10 Serve with ice cream or tea. If not devoured immediately, this cake will keep well in a sealed tin for a couple of days.
Chocolate coconut macaroons
You will need:
125g desiccated coconut
125g caster sugar
2 egg whites
For the topping, you will need:
100g dark, milk or white chocolate (in drops or chopped)
1 generous tablespoon desiccated coconut
1 Preheat the oven to 170C (150 fan), 325F, Gas 3. Line a baking tray with parchment paper.
2 Put the desiccated coconut and the caster sugar in a bowl and mix together.
3 Whisk the egg whites in a separate bowl for about 10 seconds, just long enough to break them up.
4 Pour most of the whisked egg white into the desiccated coconut and sugar mixture, and mix to bring together to a dough. You might not need all the whisked egg white, but it’s also possible you might even need a bit more.
5 Shape the mixture into balls a bit smaller than a golf ball and place them on the prepared tray. Flatten each ball slightly using the back of a spoon or the palm of your hand — the flattened ball should be about 1.5cm thick. Press your thumb in the centre of each one so that there is a slight dip in the centre.
6 Bake in the preheated oven for approximately 10-12 minutes until the macaroons are a light golden brown on top and underneath. Don’t place them too close to the bottom of the oven if you’re using a conventional oven as they can sometimes burn underneath if you’re not careful.
7 Cool the macaroons on a wire rack once they are baked.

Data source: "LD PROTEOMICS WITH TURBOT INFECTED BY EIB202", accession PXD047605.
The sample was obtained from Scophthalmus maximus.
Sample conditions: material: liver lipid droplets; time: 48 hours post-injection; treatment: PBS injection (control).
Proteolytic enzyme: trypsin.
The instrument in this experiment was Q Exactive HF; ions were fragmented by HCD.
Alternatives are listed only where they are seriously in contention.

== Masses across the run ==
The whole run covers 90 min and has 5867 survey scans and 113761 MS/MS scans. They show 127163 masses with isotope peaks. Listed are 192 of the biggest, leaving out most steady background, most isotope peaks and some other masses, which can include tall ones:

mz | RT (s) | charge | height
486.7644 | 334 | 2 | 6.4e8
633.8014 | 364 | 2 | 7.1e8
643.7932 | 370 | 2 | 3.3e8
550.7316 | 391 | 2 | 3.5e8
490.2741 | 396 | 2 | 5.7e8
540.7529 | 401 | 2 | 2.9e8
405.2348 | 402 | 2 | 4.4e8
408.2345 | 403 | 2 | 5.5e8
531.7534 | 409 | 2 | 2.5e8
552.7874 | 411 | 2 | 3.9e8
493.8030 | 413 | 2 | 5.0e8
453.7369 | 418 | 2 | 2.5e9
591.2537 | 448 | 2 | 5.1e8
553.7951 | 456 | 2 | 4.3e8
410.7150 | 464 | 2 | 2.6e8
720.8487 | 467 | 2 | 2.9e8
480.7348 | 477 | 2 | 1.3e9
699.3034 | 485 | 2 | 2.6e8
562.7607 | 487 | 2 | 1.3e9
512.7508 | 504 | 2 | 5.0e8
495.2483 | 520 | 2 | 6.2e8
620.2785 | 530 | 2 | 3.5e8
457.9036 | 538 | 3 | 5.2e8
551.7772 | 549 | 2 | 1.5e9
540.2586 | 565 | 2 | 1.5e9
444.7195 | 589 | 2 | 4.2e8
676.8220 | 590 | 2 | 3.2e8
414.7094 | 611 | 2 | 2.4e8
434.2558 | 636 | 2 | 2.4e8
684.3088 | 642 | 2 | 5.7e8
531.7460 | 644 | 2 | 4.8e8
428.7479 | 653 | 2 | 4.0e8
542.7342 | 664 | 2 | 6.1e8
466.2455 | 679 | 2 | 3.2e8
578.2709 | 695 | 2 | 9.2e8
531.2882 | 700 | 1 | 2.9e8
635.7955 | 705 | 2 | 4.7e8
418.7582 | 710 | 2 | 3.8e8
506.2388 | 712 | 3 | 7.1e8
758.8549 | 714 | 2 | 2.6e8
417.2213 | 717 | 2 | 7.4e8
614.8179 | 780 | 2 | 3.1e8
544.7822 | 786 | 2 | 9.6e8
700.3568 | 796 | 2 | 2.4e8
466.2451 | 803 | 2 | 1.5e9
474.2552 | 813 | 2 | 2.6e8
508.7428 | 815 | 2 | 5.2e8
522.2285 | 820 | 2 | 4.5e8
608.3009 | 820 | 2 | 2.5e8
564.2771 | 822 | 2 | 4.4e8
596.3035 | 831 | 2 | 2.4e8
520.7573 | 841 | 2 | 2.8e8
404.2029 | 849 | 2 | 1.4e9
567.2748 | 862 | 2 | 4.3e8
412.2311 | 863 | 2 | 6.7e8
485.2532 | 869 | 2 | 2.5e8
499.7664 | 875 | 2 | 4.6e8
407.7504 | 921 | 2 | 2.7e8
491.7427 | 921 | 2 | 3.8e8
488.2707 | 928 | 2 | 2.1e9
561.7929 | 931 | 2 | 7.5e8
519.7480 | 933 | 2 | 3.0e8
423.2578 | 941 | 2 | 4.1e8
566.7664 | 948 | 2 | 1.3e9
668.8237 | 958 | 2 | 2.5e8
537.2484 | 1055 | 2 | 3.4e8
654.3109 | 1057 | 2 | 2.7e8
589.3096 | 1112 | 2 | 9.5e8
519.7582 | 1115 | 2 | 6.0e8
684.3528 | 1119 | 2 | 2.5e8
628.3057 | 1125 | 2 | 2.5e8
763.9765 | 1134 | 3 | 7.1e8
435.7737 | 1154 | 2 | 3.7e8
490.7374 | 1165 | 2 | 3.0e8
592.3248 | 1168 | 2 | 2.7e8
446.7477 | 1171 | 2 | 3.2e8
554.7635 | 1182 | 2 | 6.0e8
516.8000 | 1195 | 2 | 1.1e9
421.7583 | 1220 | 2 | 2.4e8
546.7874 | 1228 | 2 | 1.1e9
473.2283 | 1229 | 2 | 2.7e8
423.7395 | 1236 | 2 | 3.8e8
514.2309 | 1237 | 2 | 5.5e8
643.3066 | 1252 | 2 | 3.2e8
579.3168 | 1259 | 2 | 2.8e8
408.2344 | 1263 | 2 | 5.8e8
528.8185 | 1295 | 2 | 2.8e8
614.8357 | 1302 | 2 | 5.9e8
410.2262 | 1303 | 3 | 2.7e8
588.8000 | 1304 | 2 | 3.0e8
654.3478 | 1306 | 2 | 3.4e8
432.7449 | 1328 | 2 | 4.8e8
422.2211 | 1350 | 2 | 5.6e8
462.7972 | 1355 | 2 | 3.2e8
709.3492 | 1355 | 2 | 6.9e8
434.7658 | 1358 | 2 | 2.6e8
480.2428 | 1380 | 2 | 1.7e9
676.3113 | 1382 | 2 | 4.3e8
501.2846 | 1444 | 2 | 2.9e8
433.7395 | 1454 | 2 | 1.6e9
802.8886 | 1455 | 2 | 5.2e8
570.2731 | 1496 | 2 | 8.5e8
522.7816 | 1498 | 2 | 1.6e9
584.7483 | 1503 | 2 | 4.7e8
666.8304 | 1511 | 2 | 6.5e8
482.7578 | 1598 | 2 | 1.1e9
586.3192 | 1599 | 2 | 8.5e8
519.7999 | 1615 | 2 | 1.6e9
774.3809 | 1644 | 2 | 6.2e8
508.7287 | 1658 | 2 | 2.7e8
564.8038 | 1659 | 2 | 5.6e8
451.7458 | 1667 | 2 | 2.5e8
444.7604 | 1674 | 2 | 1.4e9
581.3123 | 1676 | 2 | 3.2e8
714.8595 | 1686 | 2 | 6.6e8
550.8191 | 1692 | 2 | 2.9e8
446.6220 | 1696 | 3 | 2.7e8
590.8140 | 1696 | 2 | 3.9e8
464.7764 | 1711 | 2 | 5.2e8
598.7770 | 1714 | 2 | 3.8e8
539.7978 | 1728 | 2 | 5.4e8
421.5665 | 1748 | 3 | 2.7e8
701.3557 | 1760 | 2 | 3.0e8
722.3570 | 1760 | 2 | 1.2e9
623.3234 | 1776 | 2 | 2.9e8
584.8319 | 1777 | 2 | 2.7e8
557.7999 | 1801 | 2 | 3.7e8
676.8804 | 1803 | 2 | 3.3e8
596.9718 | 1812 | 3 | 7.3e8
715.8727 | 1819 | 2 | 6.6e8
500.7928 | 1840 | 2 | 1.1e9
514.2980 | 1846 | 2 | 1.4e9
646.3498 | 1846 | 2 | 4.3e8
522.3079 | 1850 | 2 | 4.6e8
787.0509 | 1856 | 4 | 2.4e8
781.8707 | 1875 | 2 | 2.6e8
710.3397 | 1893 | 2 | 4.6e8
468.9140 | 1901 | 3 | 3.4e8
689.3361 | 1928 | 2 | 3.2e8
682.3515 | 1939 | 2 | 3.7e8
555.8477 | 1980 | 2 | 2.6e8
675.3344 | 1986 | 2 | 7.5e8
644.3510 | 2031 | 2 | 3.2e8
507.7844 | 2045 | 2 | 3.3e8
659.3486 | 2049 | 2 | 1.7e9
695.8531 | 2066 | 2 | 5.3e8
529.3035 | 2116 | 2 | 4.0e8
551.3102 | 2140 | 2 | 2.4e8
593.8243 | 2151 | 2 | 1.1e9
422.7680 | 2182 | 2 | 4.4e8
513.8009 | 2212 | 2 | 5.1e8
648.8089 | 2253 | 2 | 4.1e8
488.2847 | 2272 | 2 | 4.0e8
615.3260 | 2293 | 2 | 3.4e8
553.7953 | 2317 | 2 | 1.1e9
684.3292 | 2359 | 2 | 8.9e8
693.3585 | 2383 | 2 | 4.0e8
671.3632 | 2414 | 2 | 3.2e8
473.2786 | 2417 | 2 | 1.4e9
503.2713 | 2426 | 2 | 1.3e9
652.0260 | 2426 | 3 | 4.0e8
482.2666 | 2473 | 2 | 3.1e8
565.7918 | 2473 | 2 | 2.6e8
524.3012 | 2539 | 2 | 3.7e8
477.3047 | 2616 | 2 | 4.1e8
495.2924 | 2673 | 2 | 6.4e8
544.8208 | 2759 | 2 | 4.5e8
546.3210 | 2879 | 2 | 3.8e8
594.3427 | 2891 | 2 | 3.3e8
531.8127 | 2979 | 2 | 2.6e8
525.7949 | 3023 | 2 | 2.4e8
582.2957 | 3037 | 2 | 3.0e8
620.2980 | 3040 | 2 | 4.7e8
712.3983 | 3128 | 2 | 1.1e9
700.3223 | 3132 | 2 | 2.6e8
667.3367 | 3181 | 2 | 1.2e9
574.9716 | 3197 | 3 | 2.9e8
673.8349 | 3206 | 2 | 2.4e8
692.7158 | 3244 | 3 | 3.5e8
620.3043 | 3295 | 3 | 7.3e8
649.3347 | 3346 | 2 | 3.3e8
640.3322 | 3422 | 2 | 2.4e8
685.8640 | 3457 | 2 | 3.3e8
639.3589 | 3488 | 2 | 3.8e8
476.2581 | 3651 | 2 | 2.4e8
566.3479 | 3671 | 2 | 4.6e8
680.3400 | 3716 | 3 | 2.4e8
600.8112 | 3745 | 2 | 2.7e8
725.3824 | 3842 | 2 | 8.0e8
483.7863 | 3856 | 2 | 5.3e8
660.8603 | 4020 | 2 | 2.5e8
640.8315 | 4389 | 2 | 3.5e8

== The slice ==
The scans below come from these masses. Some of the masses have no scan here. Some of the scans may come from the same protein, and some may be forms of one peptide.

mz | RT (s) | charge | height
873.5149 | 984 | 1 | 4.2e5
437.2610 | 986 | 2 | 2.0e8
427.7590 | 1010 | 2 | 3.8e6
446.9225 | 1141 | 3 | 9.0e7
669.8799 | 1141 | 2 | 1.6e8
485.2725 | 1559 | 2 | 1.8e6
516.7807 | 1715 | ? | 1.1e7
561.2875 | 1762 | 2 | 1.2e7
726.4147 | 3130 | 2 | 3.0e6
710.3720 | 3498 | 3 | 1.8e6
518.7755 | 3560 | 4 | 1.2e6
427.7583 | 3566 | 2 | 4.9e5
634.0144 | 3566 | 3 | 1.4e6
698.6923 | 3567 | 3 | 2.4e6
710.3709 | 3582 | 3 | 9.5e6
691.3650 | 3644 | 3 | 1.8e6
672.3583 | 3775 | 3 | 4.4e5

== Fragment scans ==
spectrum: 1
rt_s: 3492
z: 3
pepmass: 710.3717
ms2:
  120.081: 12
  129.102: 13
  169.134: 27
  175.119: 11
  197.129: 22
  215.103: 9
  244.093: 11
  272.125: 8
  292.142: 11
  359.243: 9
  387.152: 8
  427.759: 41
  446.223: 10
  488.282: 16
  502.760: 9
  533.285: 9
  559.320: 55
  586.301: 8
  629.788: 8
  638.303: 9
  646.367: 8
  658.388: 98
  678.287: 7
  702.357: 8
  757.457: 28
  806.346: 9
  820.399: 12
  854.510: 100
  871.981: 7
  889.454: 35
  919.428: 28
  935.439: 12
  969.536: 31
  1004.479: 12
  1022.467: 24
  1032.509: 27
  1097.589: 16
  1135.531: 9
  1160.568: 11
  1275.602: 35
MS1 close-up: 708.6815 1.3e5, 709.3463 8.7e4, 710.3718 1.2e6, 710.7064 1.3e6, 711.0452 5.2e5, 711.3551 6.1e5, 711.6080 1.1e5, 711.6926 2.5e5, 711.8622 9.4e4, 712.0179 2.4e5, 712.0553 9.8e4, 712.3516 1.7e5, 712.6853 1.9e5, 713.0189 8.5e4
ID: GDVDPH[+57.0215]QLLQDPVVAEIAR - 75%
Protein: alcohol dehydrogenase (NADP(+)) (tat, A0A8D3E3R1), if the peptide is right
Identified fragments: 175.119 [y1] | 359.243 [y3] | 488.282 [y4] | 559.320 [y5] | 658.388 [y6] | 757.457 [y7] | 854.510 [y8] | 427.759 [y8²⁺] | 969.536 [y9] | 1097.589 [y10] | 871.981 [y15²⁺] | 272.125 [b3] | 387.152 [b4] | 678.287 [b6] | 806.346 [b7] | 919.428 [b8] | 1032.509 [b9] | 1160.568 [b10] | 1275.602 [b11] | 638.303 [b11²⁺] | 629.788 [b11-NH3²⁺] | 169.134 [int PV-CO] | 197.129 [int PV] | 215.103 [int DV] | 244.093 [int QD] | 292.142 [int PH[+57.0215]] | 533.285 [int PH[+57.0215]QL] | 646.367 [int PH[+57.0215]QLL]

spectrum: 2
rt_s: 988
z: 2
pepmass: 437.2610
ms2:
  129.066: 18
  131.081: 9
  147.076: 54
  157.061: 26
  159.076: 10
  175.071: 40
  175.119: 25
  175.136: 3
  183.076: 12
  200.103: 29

8 Melt the dark, milk or white chocolate, whichever you’re using, in a bowl sitting over a saucepan with some water (as in the tip, below). Drizzle the melted chocolate very generously over the cooled macaroons, or dip them into the melted chocolate. Scatter with the desiccated coconut and set aside for the chocolate to set.
When melting chocolate, doing it really slowly is the key. Put the chocolate drops or chopped chocolate into a Pyrex bowl that’s sitting over a saucepan with cold water in it. The water should not touch the base of the bowl. Place the saucepan with the bowl on top on a medium heat until the water just starts to steam under the chocolate, then turn off the heat and let the chocolate melt slowly. Be particularly careful that the water doesn’t get too hot or the chocolate can ‘block’ or solidify.
https://www.independent.ie/life/food-drink/recipes/rachel-allens-recipes-for-peanut-butter-blondies-coconut-macaroons-and-moreish-mousse-are-chocolate-heaven-41986394.html Rachel Allen’s recipes for peanut butter blondies, coconut macaroons and moreish mousse are chocolate heaven